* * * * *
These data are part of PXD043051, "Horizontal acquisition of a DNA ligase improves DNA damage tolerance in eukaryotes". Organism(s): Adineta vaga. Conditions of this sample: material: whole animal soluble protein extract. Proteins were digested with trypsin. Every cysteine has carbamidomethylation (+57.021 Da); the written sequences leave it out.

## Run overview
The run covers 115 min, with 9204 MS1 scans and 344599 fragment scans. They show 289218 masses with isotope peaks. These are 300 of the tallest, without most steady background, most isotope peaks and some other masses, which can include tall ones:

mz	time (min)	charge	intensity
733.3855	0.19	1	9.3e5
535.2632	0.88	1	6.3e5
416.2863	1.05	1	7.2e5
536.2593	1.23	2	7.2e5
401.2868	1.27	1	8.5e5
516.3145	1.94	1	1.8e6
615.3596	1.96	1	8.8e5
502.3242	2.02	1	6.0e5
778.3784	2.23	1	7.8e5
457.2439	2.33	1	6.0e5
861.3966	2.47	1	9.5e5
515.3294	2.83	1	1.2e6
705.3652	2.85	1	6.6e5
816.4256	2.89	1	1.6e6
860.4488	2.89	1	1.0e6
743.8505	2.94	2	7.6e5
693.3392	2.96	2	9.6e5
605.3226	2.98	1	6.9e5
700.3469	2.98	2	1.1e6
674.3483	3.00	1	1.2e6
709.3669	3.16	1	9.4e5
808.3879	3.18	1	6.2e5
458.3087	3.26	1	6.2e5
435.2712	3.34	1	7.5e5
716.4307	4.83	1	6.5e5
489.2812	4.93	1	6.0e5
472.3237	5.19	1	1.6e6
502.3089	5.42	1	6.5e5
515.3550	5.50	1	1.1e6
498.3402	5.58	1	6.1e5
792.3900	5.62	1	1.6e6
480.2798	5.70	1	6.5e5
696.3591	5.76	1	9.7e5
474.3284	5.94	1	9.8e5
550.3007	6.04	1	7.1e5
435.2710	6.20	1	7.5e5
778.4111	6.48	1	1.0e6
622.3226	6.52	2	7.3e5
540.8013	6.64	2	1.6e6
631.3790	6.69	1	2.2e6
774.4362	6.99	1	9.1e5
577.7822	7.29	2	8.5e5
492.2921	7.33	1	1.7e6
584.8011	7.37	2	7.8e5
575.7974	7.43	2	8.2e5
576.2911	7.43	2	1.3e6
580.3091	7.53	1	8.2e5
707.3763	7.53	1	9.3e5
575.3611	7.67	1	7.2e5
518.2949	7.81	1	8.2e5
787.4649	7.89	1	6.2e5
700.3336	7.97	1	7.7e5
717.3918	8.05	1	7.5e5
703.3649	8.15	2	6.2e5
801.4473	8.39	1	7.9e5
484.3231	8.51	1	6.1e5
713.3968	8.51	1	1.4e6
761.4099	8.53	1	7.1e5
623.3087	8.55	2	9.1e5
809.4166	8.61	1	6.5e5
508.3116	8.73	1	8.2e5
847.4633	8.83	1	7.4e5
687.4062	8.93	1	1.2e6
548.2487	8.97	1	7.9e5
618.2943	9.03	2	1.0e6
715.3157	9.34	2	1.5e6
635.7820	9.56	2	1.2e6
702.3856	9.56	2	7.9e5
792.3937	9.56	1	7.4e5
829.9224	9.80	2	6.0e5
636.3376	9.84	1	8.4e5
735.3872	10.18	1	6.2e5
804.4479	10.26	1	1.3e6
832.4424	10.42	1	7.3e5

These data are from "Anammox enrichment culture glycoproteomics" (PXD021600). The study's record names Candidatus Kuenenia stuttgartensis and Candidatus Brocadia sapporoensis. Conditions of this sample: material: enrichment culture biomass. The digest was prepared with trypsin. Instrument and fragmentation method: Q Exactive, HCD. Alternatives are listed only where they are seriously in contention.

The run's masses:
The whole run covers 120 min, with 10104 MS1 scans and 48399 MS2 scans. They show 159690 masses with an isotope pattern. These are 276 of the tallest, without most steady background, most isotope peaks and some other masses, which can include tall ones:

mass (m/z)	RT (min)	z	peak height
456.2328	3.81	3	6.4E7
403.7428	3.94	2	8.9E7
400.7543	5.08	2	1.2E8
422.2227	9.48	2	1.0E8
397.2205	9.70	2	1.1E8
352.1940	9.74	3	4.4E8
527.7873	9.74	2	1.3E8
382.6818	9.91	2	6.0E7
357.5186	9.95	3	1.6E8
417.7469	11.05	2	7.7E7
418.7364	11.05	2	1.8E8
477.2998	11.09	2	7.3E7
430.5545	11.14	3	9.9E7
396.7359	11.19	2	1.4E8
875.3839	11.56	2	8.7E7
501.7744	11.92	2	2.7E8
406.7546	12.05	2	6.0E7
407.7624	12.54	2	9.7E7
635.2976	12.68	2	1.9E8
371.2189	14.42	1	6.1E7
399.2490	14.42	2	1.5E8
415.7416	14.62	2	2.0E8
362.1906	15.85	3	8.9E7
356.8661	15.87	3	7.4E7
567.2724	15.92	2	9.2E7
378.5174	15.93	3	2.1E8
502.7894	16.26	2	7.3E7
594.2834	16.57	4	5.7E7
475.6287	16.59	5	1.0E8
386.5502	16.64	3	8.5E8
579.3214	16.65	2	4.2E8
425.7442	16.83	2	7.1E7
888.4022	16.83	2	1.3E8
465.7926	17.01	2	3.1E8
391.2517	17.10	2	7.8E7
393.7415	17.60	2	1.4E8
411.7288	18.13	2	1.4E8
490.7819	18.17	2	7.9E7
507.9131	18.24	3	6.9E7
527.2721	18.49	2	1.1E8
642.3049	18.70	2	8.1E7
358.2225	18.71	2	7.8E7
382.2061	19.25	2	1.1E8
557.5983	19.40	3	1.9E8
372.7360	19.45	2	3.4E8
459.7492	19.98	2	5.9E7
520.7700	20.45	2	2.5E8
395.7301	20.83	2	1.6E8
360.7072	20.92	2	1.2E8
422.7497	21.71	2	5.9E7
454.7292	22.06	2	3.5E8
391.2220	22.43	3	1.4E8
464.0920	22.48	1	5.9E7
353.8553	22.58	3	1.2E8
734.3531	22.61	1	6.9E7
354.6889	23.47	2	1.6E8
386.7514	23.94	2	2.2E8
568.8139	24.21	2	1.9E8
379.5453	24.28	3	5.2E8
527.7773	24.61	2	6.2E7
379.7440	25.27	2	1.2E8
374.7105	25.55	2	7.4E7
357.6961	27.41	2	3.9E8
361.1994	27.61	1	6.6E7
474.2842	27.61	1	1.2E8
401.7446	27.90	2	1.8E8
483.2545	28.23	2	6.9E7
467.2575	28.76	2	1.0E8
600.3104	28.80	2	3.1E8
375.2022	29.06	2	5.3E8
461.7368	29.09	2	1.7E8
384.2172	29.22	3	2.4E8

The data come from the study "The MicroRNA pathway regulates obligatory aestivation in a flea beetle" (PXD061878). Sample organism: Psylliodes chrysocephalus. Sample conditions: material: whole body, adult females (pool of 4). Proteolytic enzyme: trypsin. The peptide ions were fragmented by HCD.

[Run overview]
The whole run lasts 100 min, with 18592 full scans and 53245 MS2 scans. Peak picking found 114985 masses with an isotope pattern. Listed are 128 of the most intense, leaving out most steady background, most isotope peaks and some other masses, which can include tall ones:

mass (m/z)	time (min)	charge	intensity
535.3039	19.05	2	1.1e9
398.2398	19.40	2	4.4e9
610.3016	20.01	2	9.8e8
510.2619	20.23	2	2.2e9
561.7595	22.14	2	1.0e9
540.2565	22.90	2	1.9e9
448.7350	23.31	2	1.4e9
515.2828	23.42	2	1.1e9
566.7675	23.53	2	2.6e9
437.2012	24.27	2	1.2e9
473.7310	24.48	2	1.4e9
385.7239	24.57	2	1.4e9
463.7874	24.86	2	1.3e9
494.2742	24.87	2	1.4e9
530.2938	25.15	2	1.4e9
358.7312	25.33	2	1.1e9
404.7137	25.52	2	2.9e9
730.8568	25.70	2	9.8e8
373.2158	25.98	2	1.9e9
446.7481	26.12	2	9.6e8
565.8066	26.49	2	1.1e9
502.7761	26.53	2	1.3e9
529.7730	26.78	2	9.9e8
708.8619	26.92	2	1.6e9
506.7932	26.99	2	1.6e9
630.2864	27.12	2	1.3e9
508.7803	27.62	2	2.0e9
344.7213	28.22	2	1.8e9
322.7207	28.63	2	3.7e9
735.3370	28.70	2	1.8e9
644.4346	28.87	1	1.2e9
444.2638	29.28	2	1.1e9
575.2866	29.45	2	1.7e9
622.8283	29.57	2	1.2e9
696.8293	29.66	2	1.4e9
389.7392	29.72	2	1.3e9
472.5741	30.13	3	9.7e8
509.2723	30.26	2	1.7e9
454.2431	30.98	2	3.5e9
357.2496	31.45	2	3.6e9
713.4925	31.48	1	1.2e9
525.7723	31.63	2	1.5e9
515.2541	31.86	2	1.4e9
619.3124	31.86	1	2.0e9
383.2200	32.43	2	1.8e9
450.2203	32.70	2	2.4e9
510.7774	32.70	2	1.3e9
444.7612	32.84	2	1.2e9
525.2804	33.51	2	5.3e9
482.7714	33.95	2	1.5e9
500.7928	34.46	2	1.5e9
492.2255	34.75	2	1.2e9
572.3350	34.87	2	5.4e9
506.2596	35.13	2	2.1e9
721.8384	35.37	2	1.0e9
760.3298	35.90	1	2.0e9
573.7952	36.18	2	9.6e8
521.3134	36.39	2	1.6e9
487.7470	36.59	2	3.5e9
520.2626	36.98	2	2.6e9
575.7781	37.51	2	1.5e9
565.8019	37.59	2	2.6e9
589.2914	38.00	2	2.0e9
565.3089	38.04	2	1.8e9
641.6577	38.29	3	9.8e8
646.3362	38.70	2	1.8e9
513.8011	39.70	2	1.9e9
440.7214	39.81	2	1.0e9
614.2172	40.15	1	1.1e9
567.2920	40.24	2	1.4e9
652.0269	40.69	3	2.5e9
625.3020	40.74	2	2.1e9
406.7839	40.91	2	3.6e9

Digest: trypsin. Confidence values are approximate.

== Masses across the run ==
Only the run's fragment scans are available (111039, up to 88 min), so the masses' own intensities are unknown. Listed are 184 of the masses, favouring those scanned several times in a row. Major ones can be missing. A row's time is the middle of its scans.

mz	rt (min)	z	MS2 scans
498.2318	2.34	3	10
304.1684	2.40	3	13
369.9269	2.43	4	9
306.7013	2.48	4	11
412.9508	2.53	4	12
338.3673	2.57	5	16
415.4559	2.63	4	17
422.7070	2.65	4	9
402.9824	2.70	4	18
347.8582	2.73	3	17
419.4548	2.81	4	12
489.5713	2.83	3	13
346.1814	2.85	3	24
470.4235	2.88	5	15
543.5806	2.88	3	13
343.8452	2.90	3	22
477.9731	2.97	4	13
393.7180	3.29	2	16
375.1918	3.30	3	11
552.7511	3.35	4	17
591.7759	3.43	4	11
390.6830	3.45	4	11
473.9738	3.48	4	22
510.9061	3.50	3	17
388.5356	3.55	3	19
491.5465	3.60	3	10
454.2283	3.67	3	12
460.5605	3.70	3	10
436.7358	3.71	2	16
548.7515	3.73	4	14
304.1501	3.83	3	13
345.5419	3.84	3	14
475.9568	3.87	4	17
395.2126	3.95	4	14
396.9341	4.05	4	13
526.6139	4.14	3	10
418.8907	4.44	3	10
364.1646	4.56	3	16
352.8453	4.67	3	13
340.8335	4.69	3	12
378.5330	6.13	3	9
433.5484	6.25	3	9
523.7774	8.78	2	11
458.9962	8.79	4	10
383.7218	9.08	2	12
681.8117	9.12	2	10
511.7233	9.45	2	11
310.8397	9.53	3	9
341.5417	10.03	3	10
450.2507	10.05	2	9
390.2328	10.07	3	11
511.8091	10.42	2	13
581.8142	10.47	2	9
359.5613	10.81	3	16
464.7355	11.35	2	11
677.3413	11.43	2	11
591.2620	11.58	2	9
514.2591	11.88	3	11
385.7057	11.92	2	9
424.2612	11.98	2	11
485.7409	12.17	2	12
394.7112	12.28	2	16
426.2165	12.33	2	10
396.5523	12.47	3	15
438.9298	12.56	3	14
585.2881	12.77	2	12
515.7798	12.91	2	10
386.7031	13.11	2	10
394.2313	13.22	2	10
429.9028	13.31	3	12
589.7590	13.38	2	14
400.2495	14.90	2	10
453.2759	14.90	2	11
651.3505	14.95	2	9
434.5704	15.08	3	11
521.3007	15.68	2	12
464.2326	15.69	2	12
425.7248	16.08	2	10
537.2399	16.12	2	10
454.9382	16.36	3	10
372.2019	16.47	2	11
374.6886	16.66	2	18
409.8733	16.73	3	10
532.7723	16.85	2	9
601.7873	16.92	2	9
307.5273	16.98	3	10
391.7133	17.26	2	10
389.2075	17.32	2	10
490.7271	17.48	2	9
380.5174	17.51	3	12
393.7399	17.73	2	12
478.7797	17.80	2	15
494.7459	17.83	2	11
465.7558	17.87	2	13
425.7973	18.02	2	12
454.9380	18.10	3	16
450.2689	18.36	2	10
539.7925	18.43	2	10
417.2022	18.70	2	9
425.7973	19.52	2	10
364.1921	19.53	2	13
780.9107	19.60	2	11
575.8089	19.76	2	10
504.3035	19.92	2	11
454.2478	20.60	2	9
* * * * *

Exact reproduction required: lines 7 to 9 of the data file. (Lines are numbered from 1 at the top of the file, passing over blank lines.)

416.2863	1.05	1	7.2e5
536.2593	1.23	2	7.2e5
401.2868	1.27	1	8.5e5